Two years after declaring racism a public health crisis in the wake of George Floyd’s murder in 2020, the government of Cuyahoga County has begun following through on its pledge to address racial disparities.
So far, according to the Cuyahoga County Equity Commission’s second annual report, it has created new departments dedicated to equity, contracted with more local minority-led businesses, and prioritized development projects in historically disinvested neighborhoods.
County Executive Armond Budish and officials in his administration said the 39-page report (see below) reflects a top-to-bottom commitment to addressing socio-economic and racial disparities in Cuyahoga County.
“We are trying to plant as many seeds as we can now that will blossom over the years,” said Budish, who has been in office since 2015 and is not running for reelection in 2022. “That’s one of the better ways we can make sure that the success we’re experiencing will continue into the future, regardless of the executive.”
The county’s work began internally, with a restructuring of equity-focused departments, but as officials refined their approach to racism, they have also begun looking externally, funneling resources and funding to communities most affected by systemic racism. The impact of these initiatives is as yet unclear.
Internally, the county’s newly-formed Department of Equity and Inclusion takes input from two also newly formed bodies, the Cuyahoga County Citizens’ Advisory Council on Equity (CACE), which is a citizen council, and the Cuyahoga County Equity Commission, composed of county department directors. This year, the department also is organizing training in racial equity for all high-level county employees and creating assessment tools to hold each department accountable to their goals.
On the external front, meanwhile, the county’s Department of Development doled out more than 200 loans to minority-owned businesses last year, and county council approved an additional $3 million in grants for four local nonprofits that lend support to small, women- and minority-owned businesses. In the same vein, county government overhauled policies and procedures for contracting with such businesses, all with the intent of working with them more often.
The county also invested heavily in new development projects in Cleveland’s predominantly African-America Central neighborhood and opened a diversion center, a facility that connects those convicted of drug-related crimes with treatment rather than incarceration. The county also plans to keep investing in affordable housing and home repair programs, rental assistance and source of income legislation, lead mitigation, and broadband expansion.
According to the county’s resolution declaring racism a public health crisis, Black residents, largely those on Cleveland’s east side, live on average six years less than white residents. They’re also far more likely to suffer from diabetes and succumb to cardiovascular diseases. Those disparate outcomes are driven by social and environmental factors like poor access to healthy food, education and employment.
What does declaring racism a public health crisis mean? How does racism impact health outcomes in Cuyahoga County? What are local governments doing about it? Click here for more information.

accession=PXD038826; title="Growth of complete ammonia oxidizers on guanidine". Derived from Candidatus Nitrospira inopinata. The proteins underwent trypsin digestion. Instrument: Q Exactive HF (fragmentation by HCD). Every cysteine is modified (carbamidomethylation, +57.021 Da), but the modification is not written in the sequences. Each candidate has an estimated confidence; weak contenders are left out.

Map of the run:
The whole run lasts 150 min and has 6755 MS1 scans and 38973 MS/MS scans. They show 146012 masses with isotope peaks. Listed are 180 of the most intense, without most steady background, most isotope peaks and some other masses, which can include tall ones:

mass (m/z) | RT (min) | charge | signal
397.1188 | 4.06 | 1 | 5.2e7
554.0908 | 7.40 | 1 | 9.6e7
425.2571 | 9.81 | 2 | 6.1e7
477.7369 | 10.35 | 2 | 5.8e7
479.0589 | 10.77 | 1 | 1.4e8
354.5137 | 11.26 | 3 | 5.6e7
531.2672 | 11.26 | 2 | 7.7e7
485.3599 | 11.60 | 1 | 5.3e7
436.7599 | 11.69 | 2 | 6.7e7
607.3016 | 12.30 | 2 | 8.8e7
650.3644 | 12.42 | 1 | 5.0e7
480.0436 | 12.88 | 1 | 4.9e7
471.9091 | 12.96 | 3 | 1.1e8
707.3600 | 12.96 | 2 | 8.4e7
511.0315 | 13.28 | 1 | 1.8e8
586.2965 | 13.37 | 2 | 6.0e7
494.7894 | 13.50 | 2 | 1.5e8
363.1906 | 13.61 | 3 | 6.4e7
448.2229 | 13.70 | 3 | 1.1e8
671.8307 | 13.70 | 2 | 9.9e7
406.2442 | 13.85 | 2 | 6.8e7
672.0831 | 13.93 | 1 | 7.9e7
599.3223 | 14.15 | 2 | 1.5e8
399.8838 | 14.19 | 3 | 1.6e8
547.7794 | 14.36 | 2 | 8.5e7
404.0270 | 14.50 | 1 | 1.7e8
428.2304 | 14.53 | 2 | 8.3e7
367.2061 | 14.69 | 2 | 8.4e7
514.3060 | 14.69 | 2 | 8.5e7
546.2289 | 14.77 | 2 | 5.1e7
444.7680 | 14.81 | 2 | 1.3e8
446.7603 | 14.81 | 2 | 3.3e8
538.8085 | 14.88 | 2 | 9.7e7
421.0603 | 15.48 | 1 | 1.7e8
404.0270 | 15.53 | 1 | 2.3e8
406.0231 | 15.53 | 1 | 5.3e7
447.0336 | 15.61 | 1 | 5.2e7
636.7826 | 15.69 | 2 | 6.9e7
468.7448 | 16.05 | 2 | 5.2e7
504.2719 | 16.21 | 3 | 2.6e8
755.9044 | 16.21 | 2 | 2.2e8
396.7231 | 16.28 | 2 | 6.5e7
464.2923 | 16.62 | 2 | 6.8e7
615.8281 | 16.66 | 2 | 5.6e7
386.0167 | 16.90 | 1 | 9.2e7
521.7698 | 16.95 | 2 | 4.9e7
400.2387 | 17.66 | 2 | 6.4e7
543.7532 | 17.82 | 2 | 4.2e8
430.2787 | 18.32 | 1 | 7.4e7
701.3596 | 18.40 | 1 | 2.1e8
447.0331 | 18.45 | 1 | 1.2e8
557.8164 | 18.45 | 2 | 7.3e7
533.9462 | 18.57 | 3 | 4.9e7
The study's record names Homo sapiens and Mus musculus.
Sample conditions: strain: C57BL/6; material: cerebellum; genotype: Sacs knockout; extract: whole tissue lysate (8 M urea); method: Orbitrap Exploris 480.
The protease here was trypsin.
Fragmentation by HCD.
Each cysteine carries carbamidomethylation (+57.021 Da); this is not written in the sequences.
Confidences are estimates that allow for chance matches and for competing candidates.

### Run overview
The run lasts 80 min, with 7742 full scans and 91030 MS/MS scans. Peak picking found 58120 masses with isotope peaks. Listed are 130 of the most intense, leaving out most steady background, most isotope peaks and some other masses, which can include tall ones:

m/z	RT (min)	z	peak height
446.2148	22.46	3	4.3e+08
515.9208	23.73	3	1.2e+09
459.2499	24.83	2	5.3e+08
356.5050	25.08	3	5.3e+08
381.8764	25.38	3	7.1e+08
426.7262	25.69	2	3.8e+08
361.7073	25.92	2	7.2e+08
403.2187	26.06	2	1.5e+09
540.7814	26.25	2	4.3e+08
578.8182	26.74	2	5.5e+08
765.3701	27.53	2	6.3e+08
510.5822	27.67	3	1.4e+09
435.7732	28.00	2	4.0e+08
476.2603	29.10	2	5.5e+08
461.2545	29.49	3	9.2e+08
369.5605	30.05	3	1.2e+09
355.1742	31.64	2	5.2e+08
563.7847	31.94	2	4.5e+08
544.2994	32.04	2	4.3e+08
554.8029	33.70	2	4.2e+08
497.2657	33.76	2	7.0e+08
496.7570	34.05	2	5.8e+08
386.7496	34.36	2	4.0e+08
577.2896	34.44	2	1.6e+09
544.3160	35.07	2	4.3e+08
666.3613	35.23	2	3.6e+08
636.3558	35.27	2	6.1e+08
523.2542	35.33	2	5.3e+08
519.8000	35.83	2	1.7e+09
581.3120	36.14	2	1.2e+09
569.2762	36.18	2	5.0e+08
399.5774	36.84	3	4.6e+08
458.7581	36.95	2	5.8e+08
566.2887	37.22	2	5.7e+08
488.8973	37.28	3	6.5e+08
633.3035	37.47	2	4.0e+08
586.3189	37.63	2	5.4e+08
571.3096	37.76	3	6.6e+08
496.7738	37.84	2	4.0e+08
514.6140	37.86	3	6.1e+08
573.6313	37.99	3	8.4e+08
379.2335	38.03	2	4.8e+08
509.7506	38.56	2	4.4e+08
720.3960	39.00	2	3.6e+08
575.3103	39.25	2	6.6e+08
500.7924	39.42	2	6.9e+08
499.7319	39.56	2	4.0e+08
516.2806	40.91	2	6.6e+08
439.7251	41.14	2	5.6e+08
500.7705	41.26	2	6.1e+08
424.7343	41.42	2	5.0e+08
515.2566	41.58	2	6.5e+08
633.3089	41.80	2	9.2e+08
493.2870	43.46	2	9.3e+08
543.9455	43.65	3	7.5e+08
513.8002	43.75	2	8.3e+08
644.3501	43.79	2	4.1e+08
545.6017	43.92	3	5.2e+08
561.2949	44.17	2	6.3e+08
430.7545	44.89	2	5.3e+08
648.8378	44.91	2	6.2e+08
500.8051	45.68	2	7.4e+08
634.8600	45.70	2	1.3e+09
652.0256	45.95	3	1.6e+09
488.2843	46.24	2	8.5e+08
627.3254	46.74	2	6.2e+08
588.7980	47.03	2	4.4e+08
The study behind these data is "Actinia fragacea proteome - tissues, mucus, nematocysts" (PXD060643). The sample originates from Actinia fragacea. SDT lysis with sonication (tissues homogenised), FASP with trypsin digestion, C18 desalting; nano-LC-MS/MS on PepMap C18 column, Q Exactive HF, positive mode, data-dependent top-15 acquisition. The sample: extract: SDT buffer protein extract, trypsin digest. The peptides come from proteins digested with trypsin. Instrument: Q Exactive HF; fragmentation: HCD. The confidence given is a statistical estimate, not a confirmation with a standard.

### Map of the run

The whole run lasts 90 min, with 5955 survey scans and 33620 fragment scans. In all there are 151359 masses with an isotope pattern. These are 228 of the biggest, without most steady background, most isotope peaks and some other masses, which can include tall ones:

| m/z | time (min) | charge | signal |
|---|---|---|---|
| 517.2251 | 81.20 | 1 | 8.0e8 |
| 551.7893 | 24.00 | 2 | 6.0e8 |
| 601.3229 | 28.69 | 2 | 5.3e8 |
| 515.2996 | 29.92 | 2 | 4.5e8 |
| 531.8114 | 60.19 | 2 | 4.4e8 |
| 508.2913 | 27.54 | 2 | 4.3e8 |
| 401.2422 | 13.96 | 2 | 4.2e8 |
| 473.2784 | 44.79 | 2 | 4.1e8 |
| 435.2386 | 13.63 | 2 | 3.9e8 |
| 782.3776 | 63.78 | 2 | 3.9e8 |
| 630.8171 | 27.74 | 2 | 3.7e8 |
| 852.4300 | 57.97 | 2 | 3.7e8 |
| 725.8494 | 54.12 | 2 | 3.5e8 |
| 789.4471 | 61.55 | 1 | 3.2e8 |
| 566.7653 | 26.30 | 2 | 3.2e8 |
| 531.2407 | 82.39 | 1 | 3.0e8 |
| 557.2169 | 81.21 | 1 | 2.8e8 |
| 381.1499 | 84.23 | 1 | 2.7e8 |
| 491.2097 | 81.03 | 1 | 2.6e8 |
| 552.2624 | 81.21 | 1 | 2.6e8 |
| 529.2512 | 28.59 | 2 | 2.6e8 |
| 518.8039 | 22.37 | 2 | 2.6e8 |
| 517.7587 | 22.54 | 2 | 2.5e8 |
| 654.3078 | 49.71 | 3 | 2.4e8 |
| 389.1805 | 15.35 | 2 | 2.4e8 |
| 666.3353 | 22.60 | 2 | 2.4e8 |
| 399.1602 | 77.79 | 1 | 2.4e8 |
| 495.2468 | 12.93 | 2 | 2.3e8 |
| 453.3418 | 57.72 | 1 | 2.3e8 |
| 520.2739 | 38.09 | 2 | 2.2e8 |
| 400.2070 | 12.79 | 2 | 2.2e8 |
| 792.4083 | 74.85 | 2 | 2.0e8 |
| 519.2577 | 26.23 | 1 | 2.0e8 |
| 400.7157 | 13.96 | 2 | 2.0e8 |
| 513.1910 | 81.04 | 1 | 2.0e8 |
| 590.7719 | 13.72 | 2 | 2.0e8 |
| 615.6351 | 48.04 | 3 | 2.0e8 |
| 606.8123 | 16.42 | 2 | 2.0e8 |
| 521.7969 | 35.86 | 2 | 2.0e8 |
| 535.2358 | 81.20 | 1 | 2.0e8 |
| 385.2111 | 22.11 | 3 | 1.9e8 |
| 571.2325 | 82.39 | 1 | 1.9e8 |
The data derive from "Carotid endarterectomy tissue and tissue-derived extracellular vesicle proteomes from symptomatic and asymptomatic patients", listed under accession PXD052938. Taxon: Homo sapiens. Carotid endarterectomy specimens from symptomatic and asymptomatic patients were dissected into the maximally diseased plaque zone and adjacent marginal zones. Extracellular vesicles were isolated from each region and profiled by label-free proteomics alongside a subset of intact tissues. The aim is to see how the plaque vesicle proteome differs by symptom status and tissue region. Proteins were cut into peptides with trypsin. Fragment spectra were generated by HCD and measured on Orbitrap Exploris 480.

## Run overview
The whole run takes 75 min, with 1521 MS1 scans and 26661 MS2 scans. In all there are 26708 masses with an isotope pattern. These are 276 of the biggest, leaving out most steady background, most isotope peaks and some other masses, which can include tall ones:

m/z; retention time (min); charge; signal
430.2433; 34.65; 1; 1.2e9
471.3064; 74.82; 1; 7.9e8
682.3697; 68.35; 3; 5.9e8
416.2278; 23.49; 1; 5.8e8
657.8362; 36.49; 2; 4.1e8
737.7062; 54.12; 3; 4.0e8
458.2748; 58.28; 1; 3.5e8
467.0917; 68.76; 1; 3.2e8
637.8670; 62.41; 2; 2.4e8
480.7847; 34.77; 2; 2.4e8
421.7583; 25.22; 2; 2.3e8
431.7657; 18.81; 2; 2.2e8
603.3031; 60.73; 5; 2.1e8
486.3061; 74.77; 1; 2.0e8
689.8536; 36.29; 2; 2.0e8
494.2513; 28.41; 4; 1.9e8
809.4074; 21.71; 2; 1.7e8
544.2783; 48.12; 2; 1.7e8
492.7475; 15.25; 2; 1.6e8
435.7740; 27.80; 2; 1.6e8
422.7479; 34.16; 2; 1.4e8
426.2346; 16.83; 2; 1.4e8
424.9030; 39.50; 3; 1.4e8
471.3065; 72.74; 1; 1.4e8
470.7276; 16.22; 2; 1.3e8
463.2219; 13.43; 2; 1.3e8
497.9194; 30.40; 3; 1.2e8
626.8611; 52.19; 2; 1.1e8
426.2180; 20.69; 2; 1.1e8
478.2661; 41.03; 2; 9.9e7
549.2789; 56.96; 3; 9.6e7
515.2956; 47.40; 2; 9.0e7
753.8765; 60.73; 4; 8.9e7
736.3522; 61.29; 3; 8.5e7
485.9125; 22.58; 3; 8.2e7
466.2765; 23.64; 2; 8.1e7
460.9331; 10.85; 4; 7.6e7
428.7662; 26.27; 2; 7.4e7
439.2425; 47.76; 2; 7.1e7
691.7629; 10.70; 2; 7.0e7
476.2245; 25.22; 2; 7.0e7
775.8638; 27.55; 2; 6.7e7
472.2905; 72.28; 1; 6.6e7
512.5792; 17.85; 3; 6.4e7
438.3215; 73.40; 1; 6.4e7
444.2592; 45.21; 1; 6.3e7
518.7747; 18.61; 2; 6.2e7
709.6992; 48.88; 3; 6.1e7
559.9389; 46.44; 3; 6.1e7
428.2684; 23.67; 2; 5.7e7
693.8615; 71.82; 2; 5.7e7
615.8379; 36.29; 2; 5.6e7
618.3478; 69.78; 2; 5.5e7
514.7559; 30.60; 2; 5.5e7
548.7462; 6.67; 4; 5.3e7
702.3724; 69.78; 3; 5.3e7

Budish said the impacts of these racial equity initiatives will endure. Others, though, said more work will be necessary to prevent a loss of momentum through the transition to new leadership next year.
“We certainly need to leave anyone who might succeed us with an understanding of the work done, the ambitions that were created, and the hope for what might be possible,” said Eddie Taylor, the chair of CACE. “That is a duty that we are going to take seriously as we go through this process, because transition sometimes can lead to that stumbling, that inaction.”
The Budish administration’s push for equity began in 2020 with the creation of the Equity Commission and CACE as part of count council’s resolution declaring racism a public health crisis. Taylor said the county has listened to CACE and implemented several of the council’s recommendations over the past year, but getting CACE together wasn’t easy, said District 7 County Council Member Yvonne Conwell, who chairs the Health, Human Services & Aging Committee. The county adopted the legislation to create it in 2012, but action on it was slow.
“I had to push,” Conwell said. “I started making jokes that I’m going to roll out a red carpet in the county chambers when this small segment of the equity plan gets created.”
Budish said he didn’t assemble the council sooner because, “We also tend to have dozens and dozens of boards and commissions, so if it’s not absolutely necessary, we try not to add to that.”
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Following 2020’s initial changes in the summer, a county-hired consultant released a disparity study in the fall. The study found that the county’s efforts to eliminate longstanding discrimination in awarding contracts to minority-owned businesses “had not worked.” In response, Budish and county council voted to disband the county’s Department of Diversity and Procurement in May 2021, delegating its responsibilities to two new, separate bodies: the Department of Equity and Inclusion and the Department of Purchasing.